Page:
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Intel launches nine 10nm Tiger Lake processors

Sep 2, 2020 — by Eric Brown 1,119 views

Intel unveiled its 11th Gen, 10nm fabricated Tiger Lake U- and Y-series processors with greatly improved Intel Iris Xe graphics and Thunderbolt 4 and PCIe 4.0 support, split into 12-28W UP3 and 7-15W UP4 models.

A month ago Aaeon and Kontron announced the first SBCs based on Intel’s Tiger Lake CPUs, but without listing any specifics on CPU models. As promised, Intel has followed up with more details about the 11th Gen Tiger Lake design, including five UP3 models with 12-28W TDPs and four UP4 models at 7-15W.

Intel also announced an Intel Evo reference design and branding program for Tiger Lake laptops that follow power management requirements such as 9-hour typical battery life and 1-second wake-from-sleep. More than 20 verified designs are expected this year, including Acer Swift 5, Asus Zenbook Flip S, Samsung Galaxy Book Flex 5Gl, and the newly revealed Lenovo Yoga 9i.


Intel’s 11th Gen Tiger Lake

Although the initial Tiger Lake-U processors are aimed at laptops, we expect considerable adoption from embedded vendors thanks to their improved performance and low TDPs. Like the 10th Gen Ice Lake, the 11th Gen Tiger Lake is a 10nm fabricated Core CPU, although Intel refers to Tiger Lake’s process as 10nm++ and “10nm SuperFin.” Most of the models are quad-core, octa-thread models, but there is one dual-core, quad-thread model in both the UP3 and UP4 categories.

Tiger Lake switches to Intel’s Willow Cove microarchitecture, which offers a redesigned cache, new security features, and transistor optimization compared to Ice Lake’s Sunny Cove. Tiger lake has 50 percent higher L3 cache per core, with up to 12MB L3.

Tiger Lake UP3 (left) and UP4 models
(click images to enlarge)

More significantly, Tiger Lake advances to Intel Gen12 Iris Xe graphics, which offers 96 EUs compared to 64 on Ice Lake’s Intel Gen11 graphics. Intel claims Tiger Lake offers twice the graphic performance. Like AMD’s Vega GPU found on the Ryzen and Ryzen Embedded V1000 processors, it supports up to 4x independent displays running at 4K @ 60fps. It also supports 8K HDR displays.

Lenovo Yoga 9i

Tiger Lake appears to be the first processor in which Intel links AI acceleration directly to the GPU rather than the CPU. According to Intel, Iris Xe, which is available on about half the 11th Gen models, offers “the first instruction set for neural network inferencing on integrated graphics with Intel DL Boost: DP4a and the first with native support for INT8 data type, delivering up to 5x better AI performance.”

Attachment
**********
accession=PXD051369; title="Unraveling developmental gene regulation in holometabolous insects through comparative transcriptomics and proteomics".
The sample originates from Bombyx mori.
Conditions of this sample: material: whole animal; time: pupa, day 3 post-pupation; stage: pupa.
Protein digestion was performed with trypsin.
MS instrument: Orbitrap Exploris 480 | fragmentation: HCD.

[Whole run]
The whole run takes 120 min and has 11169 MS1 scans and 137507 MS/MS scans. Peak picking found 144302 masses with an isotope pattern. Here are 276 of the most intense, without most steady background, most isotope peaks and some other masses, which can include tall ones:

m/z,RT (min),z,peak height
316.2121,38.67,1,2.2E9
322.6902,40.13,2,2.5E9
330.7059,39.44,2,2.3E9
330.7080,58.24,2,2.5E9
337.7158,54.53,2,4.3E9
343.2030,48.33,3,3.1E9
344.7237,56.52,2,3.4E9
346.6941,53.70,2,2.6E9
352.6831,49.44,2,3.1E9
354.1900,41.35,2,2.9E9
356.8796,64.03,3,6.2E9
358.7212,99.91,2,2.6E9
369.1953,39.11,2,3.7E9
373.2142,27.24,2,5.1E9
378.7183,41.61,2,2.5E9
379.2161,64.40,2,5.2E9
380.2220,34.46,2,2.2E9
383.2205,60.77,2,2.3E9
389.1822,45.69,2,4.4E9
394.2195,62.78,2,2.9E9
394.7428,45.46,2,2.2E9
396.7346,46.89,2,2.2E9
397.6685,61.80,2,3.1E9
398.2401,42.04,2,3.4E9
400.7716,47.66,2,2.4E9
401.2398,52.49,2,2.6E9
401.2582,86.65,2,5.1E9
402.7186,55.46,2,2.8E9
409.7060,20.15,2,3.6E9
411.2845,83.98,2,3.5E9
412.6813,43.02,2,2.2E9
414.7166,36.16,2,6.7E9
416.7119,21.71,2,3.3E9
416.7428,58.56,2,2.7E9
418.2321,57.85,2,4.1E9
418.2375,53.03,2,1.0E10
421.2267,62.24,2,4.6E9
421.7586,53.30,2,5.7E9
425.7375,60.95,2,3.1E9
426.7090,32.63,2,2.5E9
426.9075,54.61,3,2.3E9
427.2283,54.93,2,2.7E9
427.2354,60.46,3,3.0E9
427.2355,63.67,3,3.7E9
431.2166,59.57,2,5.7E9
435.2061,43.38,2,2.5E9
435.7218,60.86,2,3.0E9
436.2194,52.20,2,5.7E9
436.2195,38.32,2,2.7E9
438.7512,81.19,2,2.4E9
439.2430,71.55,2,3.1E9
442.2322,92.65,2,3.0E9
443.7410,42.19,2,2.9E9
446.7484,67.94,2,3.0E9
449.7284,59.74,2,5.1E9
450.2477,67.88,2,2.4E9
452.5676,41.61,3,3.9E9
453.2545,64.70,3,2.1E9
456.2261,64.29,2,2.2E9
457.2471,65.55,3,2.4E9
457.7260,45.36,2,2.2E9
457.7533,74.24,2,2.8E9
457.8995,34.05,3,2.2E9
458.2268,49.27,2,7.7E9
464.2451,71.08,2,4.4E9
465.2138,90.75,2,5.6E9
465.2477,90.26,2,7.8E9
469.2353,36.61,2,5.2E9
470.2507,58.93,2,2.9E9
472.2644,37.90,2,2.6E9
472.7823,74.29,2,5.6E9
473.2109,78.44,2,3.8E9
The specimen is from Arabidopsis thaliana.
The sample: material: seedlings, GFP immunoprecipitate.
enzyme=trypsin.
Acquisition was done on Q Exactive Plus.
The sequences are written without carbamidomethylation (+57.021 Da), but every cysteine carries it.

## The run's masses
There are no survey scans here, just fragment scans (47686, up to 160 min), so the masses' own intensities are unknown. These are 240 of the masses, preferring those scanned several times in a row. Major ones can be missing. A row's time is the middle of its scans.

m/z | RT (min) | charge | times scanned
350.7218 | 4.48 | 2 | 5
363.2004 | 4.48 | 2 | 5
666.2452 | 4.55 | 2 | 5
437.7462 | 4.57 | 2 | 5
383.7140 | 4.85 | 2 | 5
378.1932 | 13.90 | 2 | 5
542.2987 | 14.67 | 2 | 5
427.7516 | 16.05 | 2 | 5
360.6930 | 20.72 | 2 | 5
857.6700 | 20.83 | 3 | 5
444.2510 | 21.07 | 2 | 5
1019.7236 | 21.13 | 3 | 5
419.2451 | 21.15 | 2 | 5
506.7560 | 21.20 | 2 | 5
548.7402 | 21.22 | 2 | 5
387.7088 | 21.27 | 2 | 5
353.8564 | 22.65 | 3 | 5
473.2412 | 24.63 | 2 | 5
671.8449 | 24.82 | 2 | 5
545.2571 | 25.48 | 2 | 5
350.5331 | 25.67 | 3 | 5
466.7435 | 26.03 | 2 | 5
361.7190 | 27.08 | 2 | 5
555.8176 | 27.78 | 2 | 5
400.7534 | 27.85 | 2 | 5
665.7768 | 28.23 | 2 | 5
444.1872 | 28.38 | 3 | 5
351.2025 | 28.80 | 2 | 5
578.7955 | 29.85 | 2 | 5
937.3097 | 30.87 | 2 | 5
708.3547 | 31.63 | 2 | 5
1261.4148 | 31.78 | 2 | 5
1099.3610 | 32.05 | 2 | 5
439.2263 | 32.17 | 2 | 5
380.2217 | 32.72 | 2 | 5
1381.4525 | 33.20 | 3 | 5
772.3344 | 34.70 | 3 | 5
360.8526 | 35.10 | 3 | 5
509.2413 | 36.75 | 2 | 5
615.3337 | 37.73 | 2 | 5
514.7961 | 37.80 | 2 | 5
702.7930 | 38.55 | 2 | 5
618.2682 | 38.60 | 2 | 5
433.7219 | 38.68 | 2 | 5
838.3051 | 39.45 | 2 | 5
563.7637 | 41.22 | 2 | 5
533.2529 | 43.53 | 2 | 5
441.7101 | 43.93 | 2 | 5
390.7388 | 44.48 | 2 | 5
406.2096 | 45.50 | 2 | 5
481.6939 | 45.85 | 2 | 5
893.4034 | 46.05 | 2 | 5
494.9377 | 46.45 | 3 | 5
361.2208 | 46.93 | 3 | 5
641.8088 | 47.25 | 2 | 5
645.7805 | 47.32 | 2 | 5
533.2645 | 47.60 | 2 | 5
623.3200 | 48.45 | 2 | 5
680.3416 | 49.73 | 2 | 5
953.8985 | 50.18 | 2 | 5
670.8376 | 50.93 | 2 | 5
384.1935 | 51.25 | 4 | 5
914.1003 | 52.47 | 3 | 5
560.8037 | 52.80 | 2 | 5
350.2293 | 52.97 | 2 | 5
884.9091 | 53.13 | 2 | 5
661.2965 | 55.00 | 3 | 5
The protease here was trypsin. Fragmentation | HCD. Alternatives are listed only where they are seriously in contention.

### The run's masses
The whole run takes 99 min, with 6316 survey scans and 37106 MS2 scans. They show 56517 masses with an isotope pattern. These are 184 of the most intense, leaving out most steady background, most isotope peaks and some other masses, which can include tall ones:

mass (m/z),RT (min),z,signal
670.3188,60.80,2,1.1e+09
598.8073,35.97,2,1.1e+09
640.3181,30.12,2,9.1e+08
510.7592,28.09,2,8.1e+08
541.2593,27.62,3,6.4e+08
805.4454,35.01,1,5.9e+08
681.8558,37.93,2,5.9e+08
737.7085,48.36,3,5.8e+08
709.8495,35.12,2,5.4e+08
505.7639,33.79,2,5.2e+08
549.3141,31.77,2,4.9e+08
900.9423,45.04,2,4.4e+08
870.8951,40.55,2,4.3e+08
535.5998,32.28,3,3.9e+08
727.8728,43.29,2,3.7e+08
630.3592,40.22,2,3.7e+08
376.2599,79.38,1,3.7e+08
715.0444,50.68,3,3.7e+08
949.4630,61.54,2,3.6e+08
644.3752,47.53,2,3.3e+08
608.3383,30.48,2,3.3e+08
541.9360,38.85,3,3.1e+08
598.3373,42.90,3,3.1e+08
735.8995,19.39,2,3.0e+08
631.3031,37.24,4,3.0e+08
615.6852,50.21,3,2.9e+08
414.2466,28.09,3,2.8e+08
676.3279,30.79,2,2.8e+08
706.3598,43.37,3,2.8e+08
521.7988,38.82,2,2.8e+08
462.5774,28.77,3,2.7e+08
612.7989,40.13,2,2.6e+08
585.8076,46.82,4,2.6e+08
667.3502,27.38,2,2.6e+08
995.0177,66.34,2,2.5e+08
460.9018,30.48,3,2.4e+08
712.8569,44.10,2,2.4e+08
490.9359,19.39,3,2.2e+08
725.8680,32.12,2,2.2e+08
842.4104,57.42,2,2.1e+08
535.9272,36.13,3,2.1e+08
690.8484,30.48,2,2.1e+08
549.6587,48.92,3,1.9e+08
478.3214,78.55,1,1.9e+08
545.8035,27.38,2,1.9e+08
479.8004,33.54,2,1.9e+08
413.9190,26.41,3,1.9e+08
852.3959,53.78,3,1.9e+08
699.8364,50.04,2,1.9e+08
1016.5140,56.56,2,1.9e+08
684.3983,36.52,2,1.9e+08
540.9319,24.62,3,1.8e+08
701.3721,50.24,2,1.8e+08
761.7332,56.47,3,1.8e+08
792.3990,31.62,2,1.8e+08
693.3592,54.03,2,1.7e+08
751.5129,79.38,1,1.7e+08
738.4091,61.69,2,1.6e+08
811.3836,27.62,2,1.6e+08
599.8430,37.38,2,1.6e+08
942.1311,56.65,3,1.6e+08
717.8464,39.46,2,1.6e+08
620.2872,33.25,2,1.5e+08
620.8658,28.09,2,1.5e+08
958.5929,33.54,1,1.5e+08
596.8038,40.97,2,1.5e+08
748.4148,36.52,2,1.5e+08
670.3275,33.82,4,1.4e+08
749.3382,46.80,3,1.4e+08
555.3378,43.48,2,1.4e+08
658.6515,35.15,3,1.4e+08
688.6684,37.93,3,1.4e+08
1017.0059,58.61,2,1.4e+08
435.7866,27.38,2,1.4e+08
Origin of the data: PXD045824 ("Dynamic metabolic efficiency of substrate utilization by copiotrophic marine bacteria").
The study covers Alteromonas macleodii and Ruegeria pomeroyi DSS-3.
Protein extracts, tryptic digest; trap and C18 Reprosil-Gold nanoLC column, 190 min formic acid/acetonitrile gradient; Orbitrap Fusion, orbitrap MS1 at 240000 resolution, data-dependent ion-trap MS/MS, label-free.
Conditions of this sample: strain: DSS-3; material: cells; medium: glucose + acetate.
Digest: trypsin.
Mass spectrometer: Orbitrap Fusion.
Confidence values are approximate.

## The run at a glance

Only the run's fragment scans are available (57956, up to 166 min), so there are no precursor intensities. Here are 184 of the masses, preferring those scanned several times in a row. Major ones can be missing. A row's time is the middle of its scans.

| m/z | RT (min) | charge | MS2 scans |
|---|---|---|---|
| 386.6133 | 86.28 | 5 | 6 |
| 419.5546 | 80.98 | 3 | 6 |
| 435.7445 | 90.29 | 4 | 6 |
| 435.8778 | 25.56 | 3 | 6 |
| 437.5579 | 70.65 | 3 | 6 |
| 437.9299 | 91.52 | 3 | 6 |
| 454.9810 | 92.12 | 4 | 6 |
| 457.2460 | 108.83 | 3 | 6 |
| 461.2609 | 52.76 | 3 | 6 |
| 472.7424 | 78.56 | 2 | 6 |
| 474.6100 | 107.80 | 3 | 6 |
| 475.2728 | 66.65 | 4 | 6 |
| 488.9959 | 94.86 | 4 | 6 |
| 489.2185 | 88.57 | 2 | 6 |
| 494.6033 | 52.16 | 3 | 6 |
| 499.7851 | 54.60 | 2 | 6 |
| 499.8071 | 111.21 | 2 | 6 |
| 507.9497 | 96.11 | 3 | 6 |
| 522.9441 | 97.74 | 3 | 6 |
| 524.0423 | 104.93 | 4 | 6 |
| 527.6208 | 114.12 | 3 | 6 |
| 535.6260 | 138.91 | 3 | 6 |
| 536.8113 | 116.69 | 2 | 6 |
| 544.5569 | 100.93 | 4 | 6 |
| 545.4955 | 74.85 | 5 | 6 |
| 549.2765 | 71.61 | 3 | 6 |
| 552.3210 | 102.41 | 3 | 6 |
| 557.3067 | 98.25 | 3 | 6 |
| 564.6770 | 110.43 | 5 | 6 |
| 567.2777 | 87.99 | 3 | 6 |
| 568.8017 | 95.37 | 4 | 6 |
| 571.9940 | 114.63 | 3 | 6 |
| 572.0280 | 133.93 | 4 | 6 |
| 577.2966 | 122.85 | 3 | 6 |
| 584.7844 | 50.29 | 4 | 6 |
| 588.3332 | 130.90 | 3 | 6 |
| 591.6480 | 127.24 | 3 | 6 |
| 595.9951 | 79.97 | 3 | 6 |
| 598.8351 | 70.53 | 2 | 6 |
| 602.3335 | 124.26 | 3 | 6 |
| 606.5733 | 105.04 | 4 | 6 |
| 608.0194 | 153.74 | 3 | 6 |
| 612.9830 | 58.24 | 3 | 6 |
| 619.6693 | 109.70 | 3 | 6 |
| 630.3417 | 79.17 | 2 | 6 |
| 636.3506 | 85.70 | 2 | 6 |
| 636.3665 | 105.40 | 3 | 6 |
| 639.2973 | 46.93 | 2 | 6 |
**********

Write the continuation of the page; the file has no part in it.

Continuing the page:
As promised, Tiger Lake provides support for Thunderbolt 4 (USB 4), with up to 4x the throughput of USB 3.x. The 11th Gen chips also offer built-in support for 802.11a/n/ac/ax (WiFi 6). The big news is that the PCIe Gen 4 rumors are true: Tiger Lake is “the first mobile client SoC with CPU-attached PCIe Gen 4 interface and with up to four lanes,” says Intel.

Intel provides numerous performance claims and comparisons with “competitive processors,” which we’ll let you sort through on your own. We already know via an earlier Tom’s Hardware report that analyzed a leaked benchmark comparison chart published by SiSoftware that Tiger Lake offers a massive increase in media performance over Ice Lake. Iris Xe may even be on par with AMD’s Vega GPU on the Ryzen 7.

The quad-core, 2.8GHz/4.7GHz Core i7-1165G7 from the Tiger Lake family scored 564.87 Mpix/s on a processor multimedia test compared to 378.63 Mpix/s for a similar Ice Lake Core i7-1065G7. The benchmarks did not even use the top-of-the-line UP3 model: the 3.0GHz/4.8GHz Core i7-1085G7 with faster 1.35GHz Iris Ge graphics with 96 EUs.

Despite the UP4 name, these lower-power models are referred to as Y-series processors in a report from The Verge. The UP4 series, which is led by a quad-core, 1.2GHz/4.4GHz Core i7-1160G7, offer lower-powered 1.1GHz Iris Xe or Intel UHD Graphics. They use lower-power LPDDR4-4266 rather than the DDR4 support available on the UP3 models.

Tiger Lake will be followed by an 11th Gen Rocket Lake design due to be unveiled later this year or early in 2021. Rocket Lake reverts to a 14nm process but is rumored to backport elements of Tiger Lake’s Willow Cove architecture. After that comes a 12th Gen 10nm Alder Lake CPU family, which will debut a heterogeneous core orchestration technology similar to Arm’s Big.Little. Alder Lake may even support DDR5 RAM.

Further information

Intel’s 11th Gen Tiger Lake CPUs appear to be available now and will roll out in products before the end of the year. More information may be found in Intel’s announcement.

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